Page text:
One of my primary goals is not only to provide the public with sound and useful information to help them reach their goals quickly, but also to debunk a lot of the outlandish claims, myths and down right lies that pop up in the fitness industry. Oddly enough, the vast majority of these claims, myths and lies come from the very same companies who the public turn to for help these days, the supplement companies.
Supplement companies are a dime a dozen right now and each is fighting for its own claim to fame. Among them all it is common practice to provide some sort of scientific evidence for their claims. It increases their credibility and it makes it look like they didn't just copy every other product out there, but rather researched their product and constructed it from the ground up.
Because of a lot of the work I have done, things I have written and so on, I am always asked to review and critique new companies products. The company I am reviewing is one such company. I will not say their name out of respect for their privacy, but it is not a brand that Bodybuilding.com carries.
I received an email from this company asking me to critique their web site and products. What I'm about to show you, is my critique of some of their products, as well as a critique of recent research that has everything to do with one of their products and its claims.
I was so appalled by this company I feel that this information should be known by all, so let's begin. The following is a copy of an email I sent in response to their request to critique their web site and products.
As for your web presentation, I think that splashing your sponsored athletes all over is distracting. Most people understand how endorsements work and realize that there is a favorable trade off for the athlete to use your products and say positive things. It would be better to make one page that lists athlete bios and if people want to read about it, they will.
As for your product line - I like the fact that you attempt to use science into it to make you look more credible. You have a lot of references, however, upon closer review, many of the references have little to no relevance to the product's mode of action, its ingredients, dosages or efficacy. For example:
There is no research cited that would indicate that magnesium increases the efficacy of
creatine at improving performance variables. Secondly, the ad for this product makes it sound like the magnesium has been chemically bound to the creatine, making it a "New" form of creatine when it would appear that the magnesium is just added in.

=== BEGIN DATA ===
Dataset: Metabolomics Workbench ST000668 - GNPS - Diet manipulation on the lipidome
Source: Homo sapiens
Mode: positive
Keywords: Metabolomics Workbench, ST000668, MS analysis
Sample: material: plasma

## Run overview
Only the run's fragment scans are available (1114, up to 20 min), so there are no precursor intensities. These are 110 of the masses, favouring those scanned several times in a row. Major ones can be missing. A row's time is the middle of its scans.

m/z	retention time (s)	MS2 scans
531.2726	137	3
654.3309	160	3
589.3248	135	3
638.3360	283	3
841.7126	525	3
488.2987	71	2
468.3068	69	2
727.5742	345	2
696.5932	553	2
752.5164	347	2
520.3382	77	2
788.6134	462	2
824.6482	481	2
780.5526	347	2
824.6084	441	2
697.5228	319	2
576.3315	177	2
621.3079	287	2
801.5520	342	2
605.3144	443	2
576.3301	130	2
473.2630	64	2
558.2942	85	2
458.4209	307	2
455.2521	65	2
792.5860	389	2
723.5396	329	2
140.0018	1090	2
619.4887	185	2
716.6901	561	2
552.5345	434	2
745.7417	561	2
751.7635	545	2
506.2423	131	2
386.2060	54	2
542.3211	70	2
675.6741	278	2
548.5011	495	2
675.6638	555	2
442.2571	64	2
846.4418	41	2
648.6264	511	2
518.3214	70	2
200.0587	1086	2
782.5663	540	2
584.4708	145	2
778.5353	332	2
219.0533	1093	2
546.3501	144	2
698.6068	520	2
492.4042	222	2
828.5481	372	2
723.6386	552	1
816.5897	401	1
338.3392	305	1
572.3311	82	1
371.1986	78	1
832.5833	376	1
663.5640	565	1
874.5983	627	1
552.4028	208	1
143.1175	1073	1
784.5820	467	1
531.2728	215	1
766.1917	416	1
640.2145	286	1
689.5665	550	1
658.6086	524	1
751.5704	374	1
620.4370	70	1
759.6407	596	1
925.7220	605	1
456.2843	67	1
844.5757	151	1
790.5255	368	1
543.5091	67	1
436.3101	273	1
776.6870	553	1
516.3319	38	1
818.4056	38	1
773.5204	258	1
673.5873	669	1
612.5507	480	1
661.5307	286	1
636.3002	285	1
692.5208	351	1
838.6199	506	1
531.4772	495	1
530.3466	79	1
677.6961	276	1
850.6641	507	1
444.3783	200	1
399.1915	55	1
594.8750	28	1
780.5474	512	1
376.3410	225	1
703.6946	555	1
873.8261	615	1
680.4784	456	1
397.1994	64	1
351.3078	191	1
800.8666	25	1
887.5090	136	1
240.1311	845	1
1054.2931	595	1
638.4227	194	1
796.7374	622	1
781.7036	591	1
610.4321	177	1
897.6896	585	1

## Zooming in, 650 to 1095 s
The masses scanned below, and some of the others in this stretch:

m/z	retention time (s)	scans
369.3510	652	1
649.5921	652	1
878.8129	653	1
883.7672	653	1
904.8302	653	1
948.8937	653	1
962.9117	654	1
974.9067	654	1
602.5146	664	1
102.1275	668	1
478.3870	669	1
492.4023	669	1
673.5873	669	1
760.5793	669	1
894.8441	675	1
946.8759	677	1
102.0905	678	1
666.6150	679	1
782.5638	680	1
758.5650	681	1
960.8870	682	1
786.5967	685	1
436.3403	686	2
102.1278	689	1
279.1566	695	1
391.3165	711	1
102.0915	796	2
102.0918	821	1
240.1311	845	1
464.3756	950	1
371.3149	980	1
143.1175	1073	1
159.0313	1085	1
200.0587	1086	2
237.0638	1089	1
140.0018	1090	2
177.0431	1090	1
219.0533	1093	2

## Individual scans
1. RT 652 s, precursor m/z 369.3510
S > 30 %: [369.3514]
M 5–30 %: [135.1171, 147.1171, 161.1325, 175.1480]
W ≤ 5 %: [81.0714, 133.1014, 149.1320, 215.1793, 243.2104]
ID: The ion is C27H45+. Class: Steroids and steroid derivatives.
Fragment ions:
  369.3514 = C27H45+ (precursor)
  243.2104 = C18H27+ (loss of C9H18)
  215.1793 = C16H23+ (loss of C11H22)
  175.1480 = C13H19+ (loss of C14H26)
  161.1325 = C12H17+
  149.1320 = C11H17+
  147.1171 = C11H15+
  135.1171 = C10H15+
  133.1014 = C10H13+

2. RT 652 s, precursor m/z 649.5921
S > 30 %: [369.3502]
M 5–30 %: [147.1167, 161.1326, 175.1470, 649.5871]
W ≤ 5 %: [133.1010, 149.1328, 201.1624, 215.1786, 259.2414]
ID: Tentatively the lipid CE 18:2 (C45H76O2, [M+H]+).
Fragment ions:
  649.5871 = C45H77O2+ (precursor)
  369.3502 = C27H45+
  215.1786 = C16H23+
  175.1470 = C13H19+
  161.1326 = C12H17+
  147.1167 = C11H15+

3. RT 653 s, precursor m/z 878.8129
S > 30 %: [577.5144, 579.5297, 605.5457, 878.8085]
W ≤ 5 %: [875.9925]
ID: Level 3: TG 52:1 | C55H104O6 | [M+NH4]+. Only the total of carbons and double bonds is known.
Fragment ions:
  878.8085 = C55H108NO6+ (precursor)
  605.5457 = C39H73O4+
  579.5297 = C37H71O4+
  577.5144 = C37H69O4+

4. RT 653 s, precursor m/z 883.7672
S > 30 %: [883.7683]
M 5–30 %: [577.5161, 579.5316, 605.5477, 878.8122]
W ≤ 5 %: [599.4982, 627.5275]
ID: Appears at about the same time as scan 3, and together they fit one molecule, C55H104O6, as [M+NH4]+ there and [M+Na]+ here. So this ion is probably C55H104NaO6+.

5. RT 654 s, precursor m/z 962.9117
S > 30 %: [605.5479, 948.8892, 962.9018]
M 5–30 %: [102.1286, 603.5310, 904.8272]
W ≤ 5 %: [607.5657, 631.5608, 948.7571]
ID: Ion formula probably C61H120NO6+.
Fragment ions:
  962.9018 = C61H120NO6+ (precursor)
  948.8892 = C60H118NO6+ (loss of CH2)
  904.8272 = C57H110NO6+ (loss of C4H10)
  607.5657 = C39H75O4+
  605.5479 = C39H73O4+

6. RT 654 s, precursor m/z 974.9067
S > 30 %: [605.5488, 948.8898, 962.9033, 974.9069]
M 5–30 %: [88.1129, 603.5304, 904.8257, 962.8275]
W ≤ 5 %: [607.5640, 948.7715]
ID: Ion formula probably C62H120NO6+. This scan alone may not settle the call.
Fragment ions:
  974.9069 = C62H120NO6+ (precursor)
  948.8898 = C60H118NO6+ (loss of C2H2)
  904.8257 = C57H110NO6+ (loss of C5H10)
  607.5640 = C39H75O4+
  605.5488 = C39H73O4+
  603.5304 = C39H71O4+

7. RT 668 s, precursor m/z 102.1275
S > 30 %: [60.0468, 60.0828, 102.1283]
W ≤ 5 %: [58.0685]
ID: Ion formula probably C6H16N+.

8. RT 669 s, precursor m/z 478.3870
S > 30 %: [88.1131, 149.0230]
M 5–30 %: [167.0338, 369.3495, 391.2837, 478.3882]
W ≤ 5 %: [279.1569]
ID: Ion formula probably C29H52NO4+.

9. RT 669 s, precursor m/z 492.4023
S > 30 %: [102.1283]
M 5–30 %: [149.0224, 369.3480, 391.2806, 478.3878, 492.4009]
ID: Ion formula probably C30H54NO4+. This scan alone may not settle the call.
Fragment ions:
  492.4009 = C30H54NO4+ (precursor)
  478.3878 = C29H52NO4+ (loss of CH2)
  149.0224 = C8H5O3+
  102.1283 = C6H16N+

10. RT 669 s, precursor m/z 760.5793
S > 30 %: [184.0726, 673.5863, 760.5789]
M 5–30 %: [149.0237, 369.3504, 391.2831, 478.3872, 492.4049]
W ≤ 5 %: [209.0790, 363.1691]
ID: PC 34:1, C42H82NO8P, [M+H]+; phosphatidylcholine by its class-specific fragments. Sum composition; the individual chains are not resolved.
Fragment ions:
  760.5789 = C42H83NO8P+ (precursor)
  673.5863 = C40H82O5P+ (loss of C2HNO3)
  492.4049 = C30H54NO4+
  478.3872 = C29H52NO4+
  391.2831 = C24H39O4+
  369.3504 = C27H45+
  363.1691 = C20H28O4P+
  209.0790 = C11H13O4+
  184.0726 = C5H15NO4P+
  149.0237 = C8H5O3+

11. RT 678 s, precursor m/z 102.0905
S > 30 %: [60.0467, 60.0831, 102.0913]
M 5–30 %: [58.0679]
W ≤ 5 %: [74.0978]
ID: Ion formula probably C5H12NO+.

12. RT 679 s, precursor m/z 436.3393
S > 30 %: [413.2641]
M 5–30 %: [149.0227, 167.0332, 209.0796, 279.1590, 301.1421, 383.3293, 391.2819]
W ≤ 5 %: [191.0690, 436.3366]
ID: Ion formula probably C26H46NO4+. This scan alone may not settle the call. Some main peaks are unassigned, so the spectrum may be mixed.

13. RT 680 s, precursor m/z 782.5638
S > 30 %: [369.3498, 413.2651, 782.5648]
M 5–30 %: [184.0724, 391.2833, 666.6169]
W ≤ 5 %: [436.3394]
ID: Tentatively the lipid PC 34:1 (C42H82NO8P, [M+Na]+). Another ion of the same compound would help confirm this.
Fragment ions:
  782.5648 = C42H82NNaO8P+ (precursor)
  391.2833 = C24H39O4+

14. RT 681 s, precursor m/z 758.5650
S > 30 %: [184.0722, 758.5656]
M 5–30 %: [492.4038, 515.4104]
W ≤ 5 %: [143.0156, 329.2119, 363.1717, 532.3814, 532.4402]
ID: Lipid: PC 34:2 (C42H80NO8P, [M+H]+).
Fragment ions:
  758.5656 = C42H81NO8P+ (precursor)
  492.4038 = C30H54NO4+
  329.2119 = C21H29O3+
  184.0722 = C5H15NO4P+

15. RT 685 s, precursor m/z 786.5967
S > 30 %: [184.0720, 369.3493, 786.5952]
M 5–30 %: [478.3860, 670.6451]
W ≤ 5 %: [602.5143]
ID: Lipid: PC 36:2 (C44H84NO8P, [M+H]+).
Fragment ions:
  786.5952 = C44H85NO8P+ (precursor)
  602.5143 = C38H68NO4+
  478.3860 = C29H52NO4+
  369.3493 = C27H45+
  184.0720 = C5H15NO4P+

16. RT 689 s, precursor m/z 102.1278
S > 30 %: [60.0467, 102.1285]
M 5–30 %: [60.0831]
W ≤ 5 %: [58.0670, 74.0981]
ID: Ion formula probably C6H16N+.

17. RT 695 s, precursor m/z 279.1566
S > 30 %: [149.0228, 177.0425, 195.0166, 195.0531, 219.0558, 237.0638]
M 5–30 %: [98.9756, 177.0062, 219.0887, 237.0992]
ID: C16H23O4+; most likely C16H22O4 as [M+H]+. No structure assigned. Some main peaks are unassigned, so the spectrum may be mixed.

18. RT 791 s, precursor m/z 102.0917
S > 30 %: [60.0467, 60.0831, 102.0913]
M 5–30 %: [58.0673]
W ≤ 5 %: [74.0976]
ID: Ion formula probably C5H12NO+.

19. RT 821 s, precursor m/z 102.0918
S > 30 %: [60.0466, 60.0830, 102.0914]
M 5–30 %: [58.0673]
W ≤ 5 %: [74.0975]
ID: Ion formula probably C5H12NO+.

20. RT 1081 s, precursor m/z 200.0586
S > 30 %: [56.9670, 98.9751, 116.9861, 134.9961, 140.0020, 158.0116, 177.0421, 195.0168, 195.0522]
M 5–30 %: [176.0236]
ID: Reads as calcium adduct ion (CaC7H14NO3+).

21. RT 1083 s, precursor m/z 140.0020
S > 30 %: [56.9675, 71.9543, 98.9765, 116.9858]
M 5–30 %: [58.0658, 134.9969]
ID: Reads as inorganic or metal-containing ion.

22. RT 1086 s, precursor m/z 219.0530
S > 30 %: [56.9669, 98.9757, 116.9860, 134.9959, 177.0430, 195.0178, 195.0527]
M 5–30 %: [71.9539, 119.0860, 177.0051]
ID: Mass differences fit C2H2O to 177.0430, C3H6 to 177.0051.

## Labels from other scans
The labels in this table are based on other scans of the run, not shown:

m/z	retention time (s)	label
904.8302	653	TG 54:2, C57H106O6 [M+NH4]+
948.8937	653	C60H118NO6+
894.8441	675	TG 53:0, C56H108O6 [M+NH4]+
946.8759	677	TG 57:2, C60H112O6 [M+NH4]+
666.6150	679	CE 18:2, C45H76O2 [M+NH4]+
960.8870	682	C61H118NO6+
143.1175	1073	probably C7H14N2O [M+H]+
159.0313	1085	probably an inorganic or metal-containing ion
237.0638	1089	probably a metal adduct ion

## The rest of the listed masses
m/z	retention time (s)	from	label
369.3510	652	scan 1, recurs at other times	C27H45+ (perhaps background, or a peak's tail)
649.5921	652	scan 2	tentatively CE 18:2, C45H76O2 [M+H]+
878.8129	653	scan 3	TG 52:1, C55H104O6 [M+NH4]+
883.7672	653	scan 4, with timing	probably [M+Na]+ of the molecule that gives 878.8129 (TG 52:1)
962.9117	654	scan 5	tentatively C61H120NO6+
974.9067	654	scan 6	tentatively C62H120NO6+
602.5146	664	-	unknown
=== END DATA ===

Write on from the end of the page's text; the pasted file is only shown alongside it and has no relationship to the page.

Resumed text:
I do not see any research on a "buffered" creatine. Your ad also says this 'buffered' creatine does not need to be loaded. Well in all reality creatine in general does not need to be loaded.
The idea behind creatine loading is to create a rapid increase in muscle creatine and water content to trigger muscle protein synthesis and to saturate creatine levels so you can begin to see benefits sooner rather than later.
However, this can be accomplished with a number of intake regimens. You also recommend taking it with water when almost all of the appropriate research you cited indicates that taking creatine with a carbohydrate and in some cases CHO and protein is more effective than water at increasing creatine uptake.
Why did you recommend water?
Advance Whey Protein Isolate
There is nothing in this product that would strike me as 'Advanced'. In fact in terms of available technology, this product is anything but advanced. All the ad talks about is the advantages of Cross Flow Micro-filtration over Ion-Exchange (for which you cite no research).
In all reality, these are only 2 types of the filtrations that are out there. I know of companies that have their whey put through multiple filtrations -i.e. micro, ultra and nano-filtration.
They are also subject to low temp enzymatic hydrolysis. More over, virtually all of the research you cited utilizes IMMUNOCAL and other concentrates.
What research did you use to design this product?
Testosterone Support Formula
Most of the research you have cited focuses on Zinc. But the critical feature of all this research is that testosterone production was increased when zinc was introduced to zinc deficient subjects.
Of the research you cited that was actually readily available, you have nothing solid to back your claims on the theory of 'wild oats.' All of the things in this product with the exception of the oats, can be found in a multi vitamin.